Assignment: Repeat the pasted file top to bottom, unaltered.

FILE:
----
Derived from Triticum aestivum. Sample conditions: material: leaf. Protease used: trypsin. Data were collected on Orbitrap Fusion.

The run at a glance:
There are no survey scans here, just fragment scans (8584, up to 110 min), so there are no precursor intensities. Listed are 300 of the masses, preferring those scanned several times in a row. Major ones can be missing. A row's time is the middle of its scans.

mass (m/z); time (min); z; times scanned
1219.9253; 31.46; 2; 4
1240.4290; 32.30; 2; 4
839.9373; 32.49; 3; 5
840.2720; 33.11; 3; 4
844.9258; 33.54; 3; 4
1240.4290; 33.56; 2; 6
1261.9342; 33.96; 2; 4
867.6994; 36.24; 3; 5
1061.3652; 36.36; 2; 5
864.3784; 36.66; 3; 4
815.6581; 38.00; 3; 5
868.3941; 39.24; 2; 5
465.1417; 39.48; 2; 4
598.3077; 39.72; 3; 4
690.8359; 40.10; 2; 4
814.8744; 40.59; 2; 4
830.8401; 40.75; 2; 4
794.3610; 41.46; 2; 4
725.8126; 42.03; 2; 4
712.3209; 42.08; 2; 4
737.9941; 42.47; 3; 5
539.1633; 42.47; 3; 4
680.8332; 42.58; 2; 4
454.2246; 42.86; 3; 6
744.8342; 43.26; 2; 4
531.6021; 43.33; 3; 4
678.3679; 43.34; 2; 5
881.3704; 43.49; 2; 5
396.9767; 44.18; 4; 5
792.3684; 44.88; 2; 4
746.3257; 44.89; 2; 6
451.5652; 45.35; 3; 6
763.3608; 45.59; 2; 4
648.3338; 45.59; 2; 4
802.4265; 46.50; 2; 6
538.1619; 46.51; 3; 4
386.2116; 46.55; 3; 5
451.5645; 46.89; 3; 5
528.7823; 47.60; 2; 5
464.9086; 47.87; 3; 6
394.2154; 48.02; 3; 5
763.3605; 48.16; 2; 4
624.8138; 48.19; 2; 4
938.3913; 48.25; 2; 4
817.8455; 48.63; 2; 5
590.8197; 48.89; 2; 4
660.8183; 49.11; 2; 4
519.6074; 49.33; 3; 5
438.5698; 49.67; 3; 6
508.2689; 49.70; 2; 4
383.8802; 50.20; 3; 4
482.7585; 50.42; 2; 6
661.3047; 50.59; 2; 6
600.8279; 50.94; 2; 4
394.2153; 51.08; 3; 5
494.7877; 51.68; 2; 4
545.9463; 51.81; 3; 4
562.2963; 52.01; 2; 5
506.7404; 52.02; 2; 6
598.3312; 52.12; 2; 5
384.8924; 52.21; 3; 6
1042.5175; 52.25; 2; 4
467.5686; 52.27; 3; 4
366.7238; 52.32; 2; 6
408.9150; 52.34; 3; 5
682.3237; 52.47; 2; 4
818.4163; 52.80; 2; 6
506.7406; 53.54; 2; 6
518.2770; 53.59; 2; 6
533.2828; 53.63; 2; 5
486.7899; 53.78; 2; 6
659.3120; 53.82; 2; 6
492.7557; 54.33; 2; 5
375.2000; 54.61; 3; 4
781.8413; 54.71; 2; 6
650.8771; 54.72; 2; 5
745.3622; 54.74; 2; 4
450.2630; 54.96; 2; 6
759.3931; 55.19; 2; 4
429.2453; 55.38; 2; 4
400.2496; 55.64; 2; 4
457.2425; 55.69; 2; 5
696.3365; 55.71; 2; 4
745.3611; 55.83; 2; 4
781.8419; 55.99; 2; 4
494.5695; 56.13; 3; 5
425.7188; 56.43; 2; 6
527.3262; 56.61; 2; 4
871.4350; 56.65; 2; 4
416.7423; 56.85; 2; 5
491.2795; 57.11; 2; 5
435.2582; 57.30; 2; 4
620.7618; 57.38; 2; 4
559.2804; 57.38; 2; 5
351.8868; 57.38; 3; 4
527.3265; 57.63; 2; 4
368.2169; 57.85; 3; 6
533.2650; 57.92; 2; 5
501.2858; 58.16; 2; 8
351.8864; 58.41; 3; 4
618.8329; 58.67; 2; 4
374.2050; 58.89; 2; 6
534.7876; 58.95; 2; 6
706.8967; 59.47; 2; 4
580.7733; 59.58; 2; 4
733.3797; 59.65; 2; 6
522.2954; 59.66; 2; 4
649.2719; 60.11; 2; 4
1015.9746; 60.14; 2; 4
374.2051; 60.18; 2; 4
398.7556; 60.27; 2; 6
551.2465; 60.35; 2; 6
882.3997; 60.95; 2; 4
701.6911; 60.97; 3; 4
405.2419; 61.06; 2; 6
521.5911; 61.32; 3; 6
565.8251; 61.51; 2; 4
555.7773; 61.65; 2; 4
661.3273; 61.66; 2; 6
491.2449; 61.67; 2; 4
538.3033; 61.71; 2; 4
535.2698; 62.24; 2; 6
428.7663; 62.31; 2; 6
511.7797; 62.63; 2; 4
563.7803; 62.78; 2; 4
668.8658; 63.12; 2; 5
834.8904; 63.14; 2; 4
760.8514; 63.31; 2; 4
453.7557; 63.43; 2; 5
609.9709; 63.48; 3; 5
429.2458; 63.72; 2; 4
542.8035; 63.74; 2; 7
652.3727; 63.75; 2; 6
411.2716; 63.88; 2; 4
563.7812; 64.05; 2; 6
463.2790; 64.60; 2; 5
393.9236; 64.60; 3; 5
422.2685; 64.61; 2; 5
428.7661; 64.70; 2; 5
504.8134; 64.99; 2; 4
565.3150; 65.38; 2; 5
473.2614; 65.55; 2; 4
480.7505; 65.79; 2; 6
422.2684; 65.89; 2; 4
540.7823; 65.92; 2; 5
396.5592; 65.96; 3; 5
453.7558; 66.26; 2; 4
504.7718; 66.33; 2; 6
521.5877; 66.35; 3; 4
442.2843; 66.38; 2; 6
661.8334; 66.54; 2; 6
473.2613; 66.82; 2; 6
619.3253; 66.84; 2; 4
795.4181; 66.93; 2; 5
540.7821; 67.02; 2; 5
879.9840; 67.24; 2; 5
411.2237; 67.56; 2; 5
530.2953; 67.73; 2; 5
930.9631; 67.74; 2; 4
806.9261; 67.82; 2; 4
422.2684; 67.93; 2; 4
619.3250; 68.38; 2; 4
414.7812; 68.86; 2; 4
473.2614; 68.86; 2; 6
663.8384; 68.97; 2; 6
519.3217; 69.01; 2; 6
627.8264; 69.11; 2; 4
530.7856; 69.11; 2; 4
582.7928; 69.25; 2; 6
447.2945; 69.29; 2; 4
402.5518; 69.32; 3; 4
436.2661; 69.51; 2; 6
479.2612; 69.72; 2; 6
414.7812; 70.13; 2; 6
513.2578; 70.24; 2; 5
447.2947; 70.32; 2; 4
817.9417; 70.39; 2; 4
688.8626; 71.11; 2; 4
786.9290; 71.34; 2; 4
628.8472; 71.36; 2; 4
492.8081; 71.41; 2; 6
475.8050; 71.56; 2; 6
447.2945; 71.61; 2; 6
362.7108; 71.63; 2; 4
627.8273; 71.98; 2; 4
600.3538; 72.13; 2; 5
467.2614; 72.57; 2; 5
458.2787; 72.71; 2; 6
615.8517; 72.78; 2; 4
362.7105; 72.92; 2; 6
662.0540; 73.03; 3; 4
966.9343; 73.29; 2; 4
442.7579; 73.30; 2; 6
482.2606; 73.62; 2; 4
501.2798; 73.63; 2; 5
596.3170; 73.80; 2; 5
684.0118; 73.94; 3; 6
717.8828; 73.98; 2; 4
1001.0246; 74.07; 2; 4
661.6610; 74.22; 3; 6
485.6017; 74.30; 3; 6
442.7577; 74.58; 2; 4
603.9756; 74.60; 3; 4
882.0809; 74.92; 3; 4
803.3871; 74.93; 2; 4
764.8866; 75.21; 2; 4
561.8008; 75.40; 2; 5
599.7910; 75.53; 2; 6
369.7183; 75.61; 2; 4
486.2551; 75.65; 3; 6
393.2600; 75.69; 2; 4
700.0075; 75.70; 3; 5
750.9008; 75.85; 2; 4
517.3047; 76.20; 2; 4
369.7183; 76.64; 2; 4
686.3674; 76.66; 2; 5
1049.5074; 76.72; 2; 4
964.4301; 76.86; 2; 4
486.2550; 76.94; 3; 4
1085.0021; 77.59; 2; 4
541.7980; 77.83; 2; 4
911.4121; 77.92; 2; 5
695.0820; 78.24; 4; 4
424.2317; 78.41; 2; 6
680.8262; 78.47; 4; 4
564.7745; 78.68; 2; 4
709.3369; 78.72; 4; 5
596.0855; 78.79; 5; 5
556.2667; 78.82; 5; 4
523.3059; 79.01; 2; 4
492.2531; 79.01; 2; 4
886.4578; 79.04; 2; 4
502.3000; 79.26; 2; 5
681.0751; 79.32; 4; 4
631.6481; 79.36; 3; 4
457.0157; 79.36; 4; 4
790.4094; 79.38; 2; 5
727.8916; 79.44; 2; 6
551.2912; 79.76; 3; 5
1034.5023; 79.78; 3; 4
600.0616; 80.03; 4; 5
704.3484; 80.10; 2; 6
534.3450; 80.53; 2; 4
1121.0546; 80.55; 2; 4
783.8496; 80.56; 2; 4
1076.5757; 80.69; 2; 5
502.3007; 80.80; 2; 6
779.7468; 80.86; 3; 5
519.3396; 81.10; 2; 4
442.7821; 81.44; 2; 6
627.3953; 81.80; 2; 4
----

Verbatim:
Derived from Triticum aestivum. Sample conditions: material: leaf. Protease used: trypsin. Data were collected on Orbitrap Fusion.

The run at a glance:
There are no survey scans here, just fragment scans (8584, up to 110 min), so there are no precursor intensities. Listed are 300 of the masses, preferring those scanned several times in a row. Major ones can be missing. A row's time is the middle of its scans.

mass (m/z); time (min); z; times scanned
1219.9253; 31.46; 2; 4
1240.4290; 32.30; 2; 4
839.9373; 32.49; 3; 5
840.2720; 33.11; 3; 4
844.9258; 33.54; 3; 4
1240.4290; 33.56; 2; 6
1261.9342; 33.96; 2; 4
867.6994; 36.24; 3; 5
1061.3652; 36.36; 2; 5
864.3784; 36.66; 3; 4
815.6581; 38.00; 3; 5
868.3941; 39.24; 2; 5
465.1417; 39.48; 2; 4
598.3077; 39.72; 3; 4
690.8359; 40.10; 2; 4
814.8744; 40.59; 2; 4
830.8401; 40.75; 2; 4
794.3610; 41.46; 2; 4
725.8126; 42.03; 2; 4
712.3209; 42.08; 2; 4
737.9941; 42.47; 3; 5
539.1633; 42.47; 3; 4
680.8332; 42.58; 2; 4
454.2246; 42.86; 3; 6
744.8342; 43.26; 2; 4
531.6021; 43.33; 3; 4
678.3679; 43.34; 2; 5
881.3704; 43.49; 2; 5
396.9767; 44.18; 4; 5
792.3684; 44.88; 2; 4
746.3257; 44.89; 2; 6
451.5652; 45.35; 3; 6
763.3608; 45.59; 2; 4
648.3338; 45.59; 2; 4
802.4265; 46.50; 2; 6
538.1619; 46.51; 3; 4
386.2116; 46.55; 3; 5
451.5645; 46.89; 3; 5
528.7823; 47.60; 2; 5
464.9086; 47.87; 3; 6
394.2154; 48.02; 3; 5
763.3605; 48.16; 2; 4
624.8138; 48.19; 2; 4
938.3913; 48.25; 2; 4
817.8455; 48.63; 2; 5
590.8197; 48.89; 2; 4
660.8183; 49.11; 2; 4
519.6074; 49.33; 3; 5
438.5698; 49.67; 3; 6
508.2689; 49.70; 2; 4
383.8802; 50.20; 3; 4
482.7585; 50.42; 2; 6
661.3047; 50.59; 2; 6
600.8279; 50.94; 2; 4
394.2153; 51.08; 3; 5
494.7877; 51.68; 2; 4
545.9463; 51.81; 3; 4
562.2963; 52.01; 2; 5
506.7404; 52.02; 2; 6
598.3312; 52.12; 2; 5
384.8924; 52.21; 3; 6
1042.5175; 52.25; 2; 4
467.5686; 52.27; 3; 4
366.7238; 52.32; 2; 6
408.9150; 52.34; 3; 5
682.3237; 52.47; 2; 4
818.4163; 52.80; 2; 6
506.7406; 53.54; 2; 6
518.2770; 53.59; 2; 6
533.2828; 53.63; 2; 5
486.7899; 53.78; 2; 6
659.3120; 53.82; 2; 6
492.7557; 54.33; 2; 5
375.2000; 54.61; 3; 4
781.8413; 54.71; 2; 6
650.8771; 54.72; 2; 5
745.3622; 54.74; 2; 4
450.2630; 54.96; 2; 6
759.3931; 55.19; 2; 4
429.2453; 55.38; 2; 4
400.2496; 55.64; 2; 4
457.2425; 55.69; 2; 5
696.3365; 55.71; 2; 4
745.3611; 55.83; 2; 4
781.8419; 55.99; 2; 4
494.5695; 56.13; 3; 5
425.7188; 56.43; 2; 6
527.3262; 56.61; 2; 4
871.4350; 56.65; 2; 4
416.7423; 56.85; 2; 5
491.2795; 57.11; 2; 5
435.2582; 57.30; 2; 4
620.7618; 57.38; 2; 4
559.2804; 57.38; 2; 5
351.8868; 57.38; 3; 4
527.3265; 57.63; 2; 4
368.2169; 57.85; 3; 6
533.2650; 57.92; 2; 5
501.2858; 58.16; 2; 8
351.8864; 58.41; 3; 4
618.8329; 58.67; 2; 4
374.2050; 58.89; 2; 6
534.7876; 58.95; 2; 6
706.8967; 59.47; 2; 4
580.7733; 59.58; 2; 4
733.3797; 59.65; 2; 6
522.2954; 59.66; 2; 4
649.2719; 60.11; 2; 4
1015.9746; 60.14; 2; 4
374.2051; 60.18; 2; 4
398.7556; 60.27; 2; 6
551.2465; 60.35; 2; 6
882.3997; 60.95; 2; 4
701.6911; 60.97; 3; 4
405.2419; 61.06; 2; 6
521.5911; 61.32; 3; 6
565.8251; 61.51; 2; 4
555.7773; 61.65; 2; 4
661.3273; 61.66; 2; 6
491.2449; 61.67; 2; 4
538.3033; 61.71; 2; 4
535.2698; 62.24; 2; 6
428.7663; 62.31; 2; 6
511.7797; 62.63; 2; 4
563.7803; 62.78; 2; 4
668.8658; 63.12; 2; 5
834.8904; 63.14; 2; 4
760.8514; 63.31; 2; 4
453.7557; 63.43; 2; 5
609.9709; 63.48; 3; 5
429.2458; 63.72; 2; 4
542.8035; 63.74; 2; 7
652.3727; 63.75; 2; 6
411.2716; 63.88; 2; 4
563.7812; 64.05; 2; 6
463.2790; 64.60; 2; 5
393.9236; 64.60; 3; 5
422.2685; 64.61; 2; 5
428.7661; 64.70; 2; 5
504.8134; 64.99; 2; 4
565.3150; 65.38; 2; 5
473.2614; 65.55; 2; 4
480.7505; 65.79; 2; 6
422.2684; 65.89; 2; 4
540.7823; 65.92; 2; 5
396.5592; 65.96; 3; 5
453.7558; 66.26; 2; 4
504.7718; 66.33; 2; 6
521.5877; 66.35; 3; 4
442.2843; 66.38; 2; 6
661.8334; 66.54; 2; 6
473.2613; 66.82; 2; 6
619.3253; 66.84; 2; 4
795.4181; 66.93; 2; 5
540.7821; 67.02; 2; 5
879.9840; 67.24; 2; 5
411.2237; 67.56; 2; 5
530.2953; 67.73; 2; 5
930.9631; 67.74; 2; 4
806.9261; 67.82; 2; 4
422.2684; 67.93; 2; 4
619.3250; 68.38; 2; 4
414.7812; 68.86; 2; 4
473.2614; 68.86; 2; 6
663.8384; 68.97; 2; 6
519.3217; 69.01; 2; 6
627.8264; 69.11; 2; 4
530.7856; 69.11; 2; 4
582.7928; 69.25; 2; 6
447.2945; 69.29; 2; 4
402.5518; 69.32; 3; 4
436.2661; 69.51; 2; 6
479.2612; 69.72; 2; 6
414.7812; 70.13; 2; 6
513.2578; 70.24; 2; 5
447.2947; 70.32; 2; 4
817.9417; 70.39; 2; 4
688.8626; 71.11; 2; 4
786.9290; 71.34; 2; 4
628.8472; 71.36; 2; 4
492.8081; 71.41; 2; 6
475.8050; 71.56; 2; 6
447.2945; 71.61; 2; 6
362.7108; 71.63; 2; 4
627.8273; 71.98; 2; 4
600.3538; 72.13; 2; 5
467.2614; 72.57; 2; 5
458.2787; 72.71; 2; 6
615.8517; 72.78; 2; 4
362.7105; 72.92; 2; 6
662.0540; 73.03; 3; 4
966.9343; 73.29; 2; 4
442.7579; 73.30; 2; 6
482.2606; 73.62; 2; 4
501.2798; 73.63; 2; 5
596.3170; 73.80; 2; 5
684.0118; 73.94; 3; 6
717.8828; 73.98; 2; 4
1001.0246; 74.07; 2; 4
661.6610; 74.22; 3; 6
485.6017; 74.30; 3; 6
442.7577; 74.58; 2; 4
603.9756; 74.60; 3; 4
882.0809; 74.92; 3; 4
803.3871; 74.93; 2; 4
764.8866; 75.21; 2; 4
561.8008; 75.40; 2; 5
599.7910; 75.53; 2; 6
369.7183; 75.61; 2; 4
486.2551; 75.65; 3; 6
393.2600; 75.69; 2; 4
700.0075; 75.70; 3; 5
750.9008; 75.85; 2; 4
517.3047; 76.20; 2; 4
369.7183; 76.64; 2; 4
686.3674; 76.66; 2; 5
1049.5074; 76.72; 2; 4
964.4301; 76.86; 2; 4
486.2550; 76.94; 3; 4
1085.0021; 77.59; 2; 4
541.7980; 77.83; 2; 4
911.4121; 77.92; 2; 5
695.0820; 78.24; 4; 4
424.2317; 78.41; 2; 6
680.8262; 78.47; 4; 4
564.7745; 78.68; 2; 4
709.3369; 78.72; 4; 5
596.0855; 78.79; 5; 5
556.2667; 78.82; 5; 4
523.3059; 79.01; 2; 4
492.2531; 79.01; 2; 4
886.4578; 79.04; 2; 4
502.3000; 79.26; 2; 5
681.0751; 79.32; 4; 4
631.6481; 79.36; 3; 4
457.0157; 79.36; 4; 4
790.4094; 79.38; 2; 5
727.8916; 79.44; 2; 6
551.2912; 79.76; 3; 5
1034.5023; 79.78; 3; 4
600.0616; 80.03; 4; 5
704.3484; 80.10; 2; 6
534.3450; 80.53; 2; 4
1121.0546; 80.55; 2; 4
783.8496; 80.56; 2; 4
1076.5757; 80.69; 2; 5
502.3007; 80.80; 2; 6
779.7468; 80.86; 3; 5
519.3396; 81.10; 2; 4
442.7821; 81.44; 2; 6
627.3953; 81.80; 2; 4